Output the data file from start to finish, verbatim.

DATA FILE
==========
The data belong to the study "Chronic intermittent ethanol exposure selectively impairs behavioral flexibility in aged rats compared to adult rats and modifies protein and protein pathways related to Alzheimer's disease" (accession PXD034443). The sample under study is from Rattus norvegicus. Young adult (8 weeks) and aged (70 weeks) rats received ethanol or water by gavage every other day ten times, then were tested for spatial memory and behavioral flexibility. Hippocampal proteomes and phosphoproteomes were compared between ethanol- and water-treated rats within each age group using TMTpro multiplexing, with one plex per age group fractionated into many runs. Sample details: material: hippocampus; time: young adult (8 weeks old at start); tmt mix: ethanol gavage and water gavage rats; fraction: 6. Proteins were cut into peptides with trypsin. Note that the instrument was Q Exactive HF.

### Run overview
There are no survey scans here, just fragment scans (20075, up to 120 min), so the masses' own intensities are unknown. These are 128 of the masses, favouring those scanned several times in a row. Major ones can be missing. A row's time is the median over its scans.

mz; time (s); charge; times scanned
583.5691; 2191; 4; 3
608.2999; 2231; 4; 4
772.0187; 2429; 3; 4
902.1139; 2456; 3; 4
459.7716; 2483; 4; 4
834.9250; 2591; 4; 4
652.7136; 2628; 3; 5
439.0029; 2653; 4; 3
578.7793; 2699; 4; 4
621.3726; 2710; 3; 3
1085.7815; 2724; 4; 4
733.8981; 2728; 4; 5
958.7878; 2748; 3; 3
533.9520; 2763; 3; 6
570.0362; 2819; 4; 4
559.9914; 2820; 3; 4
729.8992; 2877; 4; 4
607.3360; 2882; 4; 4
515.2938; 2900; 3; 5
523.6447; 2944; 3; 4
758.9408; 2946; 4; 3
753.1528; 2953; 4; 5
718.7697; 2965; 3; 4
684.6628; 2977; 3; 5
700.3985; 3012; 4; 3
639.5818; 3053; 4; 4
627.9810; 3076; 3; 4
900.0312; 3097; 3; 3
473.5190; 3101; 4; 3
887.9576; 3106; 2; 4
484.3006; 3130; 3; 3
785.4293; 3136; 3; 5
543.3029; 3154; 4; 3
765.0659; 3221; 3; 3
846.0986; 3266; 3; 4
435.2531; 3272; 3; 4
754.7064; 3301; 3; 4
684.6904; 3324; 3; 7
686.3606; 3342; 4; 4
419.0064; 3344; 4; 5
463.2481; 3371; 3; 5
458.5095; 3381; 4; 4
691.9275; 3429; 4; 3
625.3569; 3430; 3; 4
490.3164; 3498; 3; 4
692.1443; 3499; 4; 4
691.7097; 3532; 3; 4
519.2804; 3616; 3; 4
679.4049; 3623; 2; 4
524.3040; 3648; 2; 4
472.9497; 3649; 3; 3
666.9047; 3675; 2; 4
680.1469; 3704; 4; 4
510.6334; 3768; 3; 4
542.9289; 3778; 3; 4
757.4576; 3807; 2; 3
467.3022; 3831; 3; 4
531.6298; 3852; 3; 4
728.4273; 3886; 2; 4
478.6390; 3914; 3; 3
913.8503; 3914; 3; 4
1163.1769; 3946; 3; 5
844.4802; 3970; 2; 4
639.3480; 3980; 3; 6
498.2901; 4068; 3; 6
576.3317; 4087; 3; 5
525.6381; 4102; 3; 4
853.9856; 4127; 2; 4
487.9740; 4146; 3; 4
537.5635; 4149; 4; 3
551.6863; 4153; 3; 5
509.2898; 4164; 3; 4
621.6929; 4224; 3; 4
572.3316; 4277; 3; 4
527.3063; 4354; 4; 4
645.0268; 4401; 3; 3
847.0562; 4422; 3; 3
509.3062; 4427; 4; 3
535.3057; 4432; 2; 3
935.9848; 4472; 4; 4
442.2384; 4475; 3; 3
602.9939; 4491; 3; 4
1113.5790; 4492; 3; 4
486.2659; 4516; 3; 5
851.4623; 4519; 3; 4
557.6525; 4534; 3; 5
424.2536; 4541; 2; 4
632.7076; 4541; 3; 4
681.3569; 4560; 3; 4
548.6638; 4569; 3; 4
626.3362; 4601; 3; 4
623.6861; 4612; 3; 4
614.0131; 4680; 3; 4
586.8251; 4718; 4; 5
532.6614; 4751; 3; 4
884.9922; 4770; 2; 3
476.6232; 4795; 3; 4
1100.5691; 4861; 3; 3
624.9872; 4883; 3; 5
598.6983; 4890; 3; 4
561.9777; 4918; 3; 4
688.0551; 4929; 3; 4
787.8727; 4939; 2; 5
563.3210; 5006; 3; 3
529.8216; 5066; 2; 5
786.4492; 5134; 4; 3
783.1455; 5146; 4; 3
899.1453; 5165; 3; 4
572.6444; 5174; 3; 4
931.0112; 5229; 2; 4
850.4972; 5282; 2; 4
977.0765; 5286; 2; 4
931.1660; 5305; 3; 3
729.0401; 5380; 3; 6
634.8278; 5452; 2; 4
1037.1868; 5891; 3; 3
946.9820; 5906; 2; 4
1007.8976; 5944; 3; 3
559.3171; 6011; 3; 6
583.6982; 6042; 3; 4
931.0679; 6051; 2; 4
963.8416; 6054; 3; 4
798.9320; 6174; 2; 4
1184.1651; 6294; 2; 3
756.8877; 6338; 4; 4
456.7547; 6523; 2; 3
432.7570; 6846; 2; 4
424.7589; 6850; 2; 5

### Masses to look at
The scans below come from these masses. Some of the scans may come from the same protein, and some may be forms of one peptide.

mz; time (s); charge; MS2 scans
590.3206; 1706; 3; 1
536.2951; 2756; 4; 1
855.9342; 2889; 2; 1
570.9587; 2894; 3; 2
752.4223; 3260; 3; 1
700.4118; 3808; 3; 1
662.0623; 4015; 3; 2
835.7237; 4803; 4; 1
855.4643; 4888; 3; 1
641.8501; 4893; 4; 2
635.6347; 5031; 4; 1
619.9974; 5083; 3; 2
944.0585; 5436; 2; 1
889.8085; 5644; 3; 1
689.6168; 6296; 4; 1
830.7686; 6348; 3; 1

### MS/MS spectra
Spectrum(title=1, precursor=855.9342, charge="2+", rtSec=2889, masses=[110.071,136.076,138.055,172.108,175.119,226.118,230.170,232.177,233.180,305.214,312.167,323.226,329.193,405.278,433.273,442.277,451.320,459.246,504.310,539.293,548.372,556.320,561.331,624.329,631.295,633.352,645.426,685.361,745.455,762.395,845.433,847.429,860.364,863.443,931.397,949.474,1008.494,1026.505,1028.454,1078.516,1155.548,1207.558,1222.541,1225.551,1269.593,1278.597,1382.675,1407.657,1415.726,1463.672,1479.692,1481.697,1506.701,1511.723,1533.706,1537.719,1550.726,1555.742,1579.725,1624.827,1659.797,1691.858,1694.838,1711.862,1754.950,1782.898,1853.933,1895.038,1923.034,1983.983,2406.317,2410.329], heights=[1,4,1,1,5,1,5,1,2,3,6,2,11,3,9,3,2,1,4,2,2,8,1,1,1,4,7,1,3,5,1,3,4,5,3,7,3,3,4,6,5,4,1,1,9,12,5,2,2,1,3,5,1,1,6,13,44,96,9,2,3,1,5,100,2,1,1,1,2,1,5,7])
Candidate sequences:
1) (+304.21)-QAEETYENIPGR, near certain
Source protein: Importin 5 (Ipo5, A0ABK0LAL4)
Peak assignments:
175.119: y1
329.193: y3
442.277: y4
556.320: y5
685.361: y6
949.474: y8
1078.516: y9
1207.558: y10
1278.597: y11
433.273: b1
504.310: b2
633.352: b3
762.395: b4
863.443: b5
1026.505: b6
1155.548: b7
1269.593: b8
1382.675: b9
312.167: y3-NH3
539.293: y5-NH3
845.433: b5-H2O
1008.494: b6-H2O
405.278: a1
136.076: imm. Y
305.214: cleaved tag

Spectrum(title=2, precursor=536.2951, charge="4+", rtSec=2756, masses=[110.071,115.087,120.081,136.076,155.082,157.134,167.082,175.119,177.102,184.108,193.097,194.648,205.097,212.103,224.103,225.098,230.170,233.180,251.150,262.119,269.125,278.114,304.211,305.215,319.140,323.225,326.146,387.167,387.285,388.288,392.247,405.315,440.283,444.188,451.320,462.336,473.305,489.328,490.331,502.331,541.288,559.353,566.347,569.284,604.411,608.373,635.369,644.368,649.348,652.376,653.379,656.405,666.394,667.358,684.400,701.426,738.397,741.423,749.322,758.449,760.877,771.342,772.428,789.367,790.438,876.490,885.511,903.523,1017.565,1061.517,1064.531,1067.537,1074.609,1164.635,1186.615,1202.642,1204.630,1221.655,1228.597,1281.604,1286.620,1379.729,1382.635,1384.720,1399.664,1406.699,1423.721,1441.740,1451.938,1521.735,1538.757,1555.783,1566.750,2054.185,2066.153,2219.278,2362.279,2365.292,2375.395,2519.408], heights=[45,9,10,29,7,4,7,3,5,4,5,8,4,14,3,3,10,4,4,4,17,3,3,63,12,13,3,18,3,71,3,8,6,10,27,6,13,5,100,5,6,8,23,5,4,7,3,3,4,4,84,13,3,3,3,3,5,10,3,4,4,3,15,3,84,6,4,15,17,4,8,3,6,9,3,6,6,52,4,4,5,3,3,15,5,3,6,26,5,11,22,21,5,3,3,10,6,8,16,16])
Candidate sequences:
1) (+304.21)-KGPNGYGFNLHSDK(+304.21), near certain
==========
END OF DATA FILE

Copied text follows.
The data belong to the study "Chronic intermittent ethanol exposure selectively impairs behavioral flexibility in aged rats compared to adult rats and modifies protein and protein pathways related to Alzheimer's disease" (accession PXD034443). The sample under study is from Rattus norvegicus. Young adult (8 weeks) and aged (70 weeks) rats received ethanol or water by gavage every other day ten times, then were tested for spatial memory and behavioral flexibility. Hippocampal proteomes and phosphoproteomes were compared between ethanol- and water-treated rats within each age group using TMTpro multiplexing, with one plex per age group fractionated into many runs. Sample details: material: hippocampus; time: young adult (8 weeks old at start); tmt mix: ethanol gavage and water gavage rats; fraction: 6. Proteins were cut into peptides with trypsin. Note that the instrument was Q Exactive HF.

### Run overview
There are no survey scans here, just fragment scans (20075, up to 120 min), so the masses' own intensities are unknown. These are 128 of the masses, favouring those scanned several times in a row. Major ones can be missing. A row's time is the median over its scans.

mz; time (s); charge; times scanned
583.5691; 2191; 4; 3
608.2999; 2231; 4; 4
772.0187; 2429; 3; 4
902.1139; 2456; 3; 4
459.7716; 2483; 4; 4
834.9250; 2591; 4; 4
652.7136; 2628; 3; 5
439.0029; 2653; 4; 3
578.7793; 2699; 4; 4
621.3726; 2710; 3; 3
1085.7815; 2724; 4; 4
733.8981; 2728; 4; 5
958.7878; 2748; 3; 3
533.9520; 2763; 3; 6
570.0362; 2819; 4; 4
559.9914; 2820; 3; 4
729.8992; 2877; 4; 4
607.3360; 2882; 4; 4
515.2938; 2900; 3; 5
523.6447; 2944; 3; 4
758.9408; 2946; 4; 3
753.1528; 2953; 4; 5
718.7697; 2965; 3; 4
684.6628; 2977; 3; 5
700.3985; 3012; 4; 3
639.5818; 3053; 4; 4
627.9810; 3076; 3; 4
900.0312; 3097; 3; 3
473.5190; 3101; 4; 3
887.9576; 3106; 2; 4
484.3006; 3130; 3; 3
785.4293; 3136; 3; 5
543.3029; 3154; 4; 3
765.0659; 3221; 3; 3
846.0986; 3266; 3; 4
435.2531; 3272; 3; 4
754.7064; 3301; 3; 4
684.6904; 3324; 3; 7
686.3606; 3342; 4; 4
419.0064; 3344; 4; 5
463.2481; 3371; 3; 5
458.5095; 3381; 4; 4
691.9275; 3429; 4; 3
625.3569; 3430; 3; 4
490.3164; 3498; 3; 4
692.1443; 3499; 4; 4
691.7097; 3532; 3; 4
519.2804; 3616; 3; 4
679.4049; 3623; 2; 4
524.3040; 3648; 2; 4
472.9497; 3649; 3; 3
666.9047; 3675; 2; 4
680.1469; 3704; 4; 4
510.6334; 3768; 3; 4
542.9289; 3778; 3; 4
757.4576; 3807; 2; 3
467.3022; 3831; 3; 4
531.6298; 3852; 3; 4
728.4273; 3886; 2; 4
478.6390; 3914; 3; 3
913.8503; 3914; 3; 4
1163.1769; 3946; 3; 5
844.4802; 3970; 2; 4
639.3480; 3980; 3; 6
498.2901; 4068; 3; 6
576.3317; 4087; 3; 5
525.6381; 4102; 3; 4
853.9856; 4127; 2; 4
487.9740; 4146; 3; 4
537.5635; 4149; 4; 3
551.6863; 4153; 3; 5
509.2898; 4164; 3; 4
621.6929; 4224; 3; 4
572.3316; 4277; 3; 4
527.3063; 4354; 4; 4
645.0268; 4401; 3; 3
847.0562; 4422; 3; 3
509.3062; 4427; 4; 3
535.3057; 4432; 2; 3
935.9848; 4472; 4; 4
442.2384; 4475; 3; 3
602.9939; 4491; 3; 4
1113.5790; 4492; 3; 4
486.2659; 4516; 3; 5
851.4623; 4519; 3; 4
557.6525; 4534; 3; 5
424.2536; 4541; 2; 4
632.7076; 4541; 3; 4
681.3569; 4560; 3; 4
548.6638; 4569; 3; 4
626.3362; 4601; 3; 4
623.6861; 4612; 3; 4
614.0131; 4680; 3; 4
586.8251; 4718; 4; 5
532.6614; 4751; 3; 4
884.9922; 4770; 2; 3
476.6232; 4795; 3; 4
1100.5691; 4861; 3; 3
624.9872; 4883; 3; 5
598.6983; 4890; 3; 4
561.9777; 4918; 3; 4
688.0551; 4929; 3; 4
787.8727; 4939; 2; 5
563.3210; 5006; 3; 3
529.8216; 5066; 2; 5
786.4492; 5134; 4; 3
783.1455; 5146; 4; 3
899.1453; 5165; 3; 4
572.6444; 5174; 3; 4
931.0112; 5229; 2; 4
850.4972; 5282; 2; 4
977.0765; 5286; 2; 4
931.1660; 5305; 3; 3
729.0401; 5380; 3; 6
634.8278; 5452; 2; 4
1037.1868; 5891; 3; 3
946.9820; 5906; 2; 4
1007.8976; 5944; 3; 3
559.3171; 6011; 3; 6
583.6982; 6042; 3; 4
931.0679; 6051; 2; 4
963.8416; 6054; 3; 4
798.9320; 6174; 2; 4
1184.1651; 6294; 2; 3
756.8877; 6338; 4; 4
456.7547; 6523; 2; 3
432.7570; 6846; 2; 4
424.7589; 6850; 2; 5

### Masses to look at
The scans below come from these masses. Some of the scans may come from the same protein, and some may be forms of one peptide.

mz; time (s); charge; MS2 scans
590.3206; 1706; 3; 1
536.2951; 2756; 4; 1
855.9342; 2889; 2; 1
570.9587; 2894; 3; 2
752.4223; 3260; 3; 1
700.4118; 3808; 3; 1
662.0623; 4015; 3; 2
835.7237; 4803; 4; 1
855.4643; 4888; 3; 1
641.8501; 4893; 4; 2
635.6347; 5031; 4; 1
619.9974; 5083; 3; 2
944.0585; 5436; 2; 1
889.8085; 5644; 3; 1
689.6168; 6296; 4; 1
830.7686; 6348; 3; 1

### MS/MS spectra
Spectrum(title=1, precursor=855.9342, charge="2+", rtSec=2889, masses=[110.071,136.076,138.055,172.108,175.119,226.118,230.170,232.177,233.180,305.214,312.167,323.226,329.193,405.278,433.273,442.277,451.320,459.246,504.310,539.293,548.372,556.320,561.331,624.329,631.295,633.352,645.426,685.361,745.455,762.395,845.433,847.429,860.364,863.443,931.397,949.474,1008.494,1026.505,1028.454,1078.516,1155.548,1207.558,1222.541,1225.551,1269.593,1278.597,1382.675,1407.657,1415.726,1463.672,1479.692,1481.697,1506.701,1511.723,1533.706,1537.719,1550.726,1555.742,1579.725,1624.827,1659.797,1691.858,1694.838,1711.862,1754.950,1782.898,1853.933,1895.038,1923.034,1983.983,2406.317,2410.329], heights=[1,4,1,1,5,1,5,1,2,3,6,2,11,3,9,3,2,1,4,2,2,8,1,1,1,4,7,1,3,5,1,3,4,5,3,7,3,3,4,6,5,4,1,1,9,12,5,2,2,1,3,5,1,1,6,13,44,96,9,2,3,1,5,100,2,1,1,1,2,1,5,7])
Candidate sequences:
1) (+304.21)-QAEETYENIPGR, near certain
Source protein: Importin 5 (Ipo5, A0ABK0LAL4)
Peak assignments:
175.119: y1
329.193: y3
442.277: y4
556.320: y5
685.361: y6
949.474: y8
1078.516: y9
1207.558: y10
1278.597: y11
433.273: b1
504.310: b2
633.352: b3
762.395: b4
863.443: b5
1026.505: b6
1155.548: b7
1269.593: b8
1382.675: b9
312.167: y3-NH3
539.293: y5-NH3
845.433: b5-H2O
1008.494: b6-H2O
405.278: a1
136.076: imm. Y
305.214: cleaved tag

Spectrum(title=2, precursor=536.2951, charge="4+", rtSec=2756, masses=[110.071,115.087,120.081,136.076,155.082,157.134,167.082,175.119,177.102,184.108,193.097,194.648,205.097,212.103,224.103,225.098,230.170,233.180,251.150,262.119,269.125,278.114,304.211,305.215,319.140,323.225,326.146,387.167,387.285,388.288,392.247,405.315,440.283,444.188,451.320,462.336,473.305,489.328,490.331,502.331,541.288,559.353,566.347,569.284,604.411,608.373,635.369,644.368,649.348,652.376,653.379,656.405,666.394,667.358,684.400,701.426,738.397,741.423,749.322,758.449,760.877,771.342,772.428,789.367,790.438,876.490,885.511,903.523,1017.565,1061.517,1064.531,1067.537,1074.609,1164.635,1186.615,1202.642,1204.630,1221.655,1228.597,1281.604,1286.620,1379.729,1382.635,1384.720,1399.664,1406.699,1423.721,1441.740,1451.938,1521.735,1538.757,1555.783,1566.750,2054.185,2066.153,2219.278,2362.279,2365.292,2375.395,2519.408], heights=[45,9,10,29,7,4,7,3,5,4,5,8,4,14,3,3,10,4,4,4,17,3,3,63,12,13,3,18,3,71,3,8,6,10,27,6,13,5,100,5,6,8,23,5,4,7,3,3,4,4,84,13,3,3,3,3,5,10,3,4,4,3,15,3,84,6,4,15,17,4,8,3,6,9,3,6,6,52,4,4,5,3,3,15,5,3,6,26,5,11,22,21,5,3,3,10,6,8,16,16])
Candidate sequences:
1) (+304.21)-KGPNGYGFNLHSDK(+304.21), near certain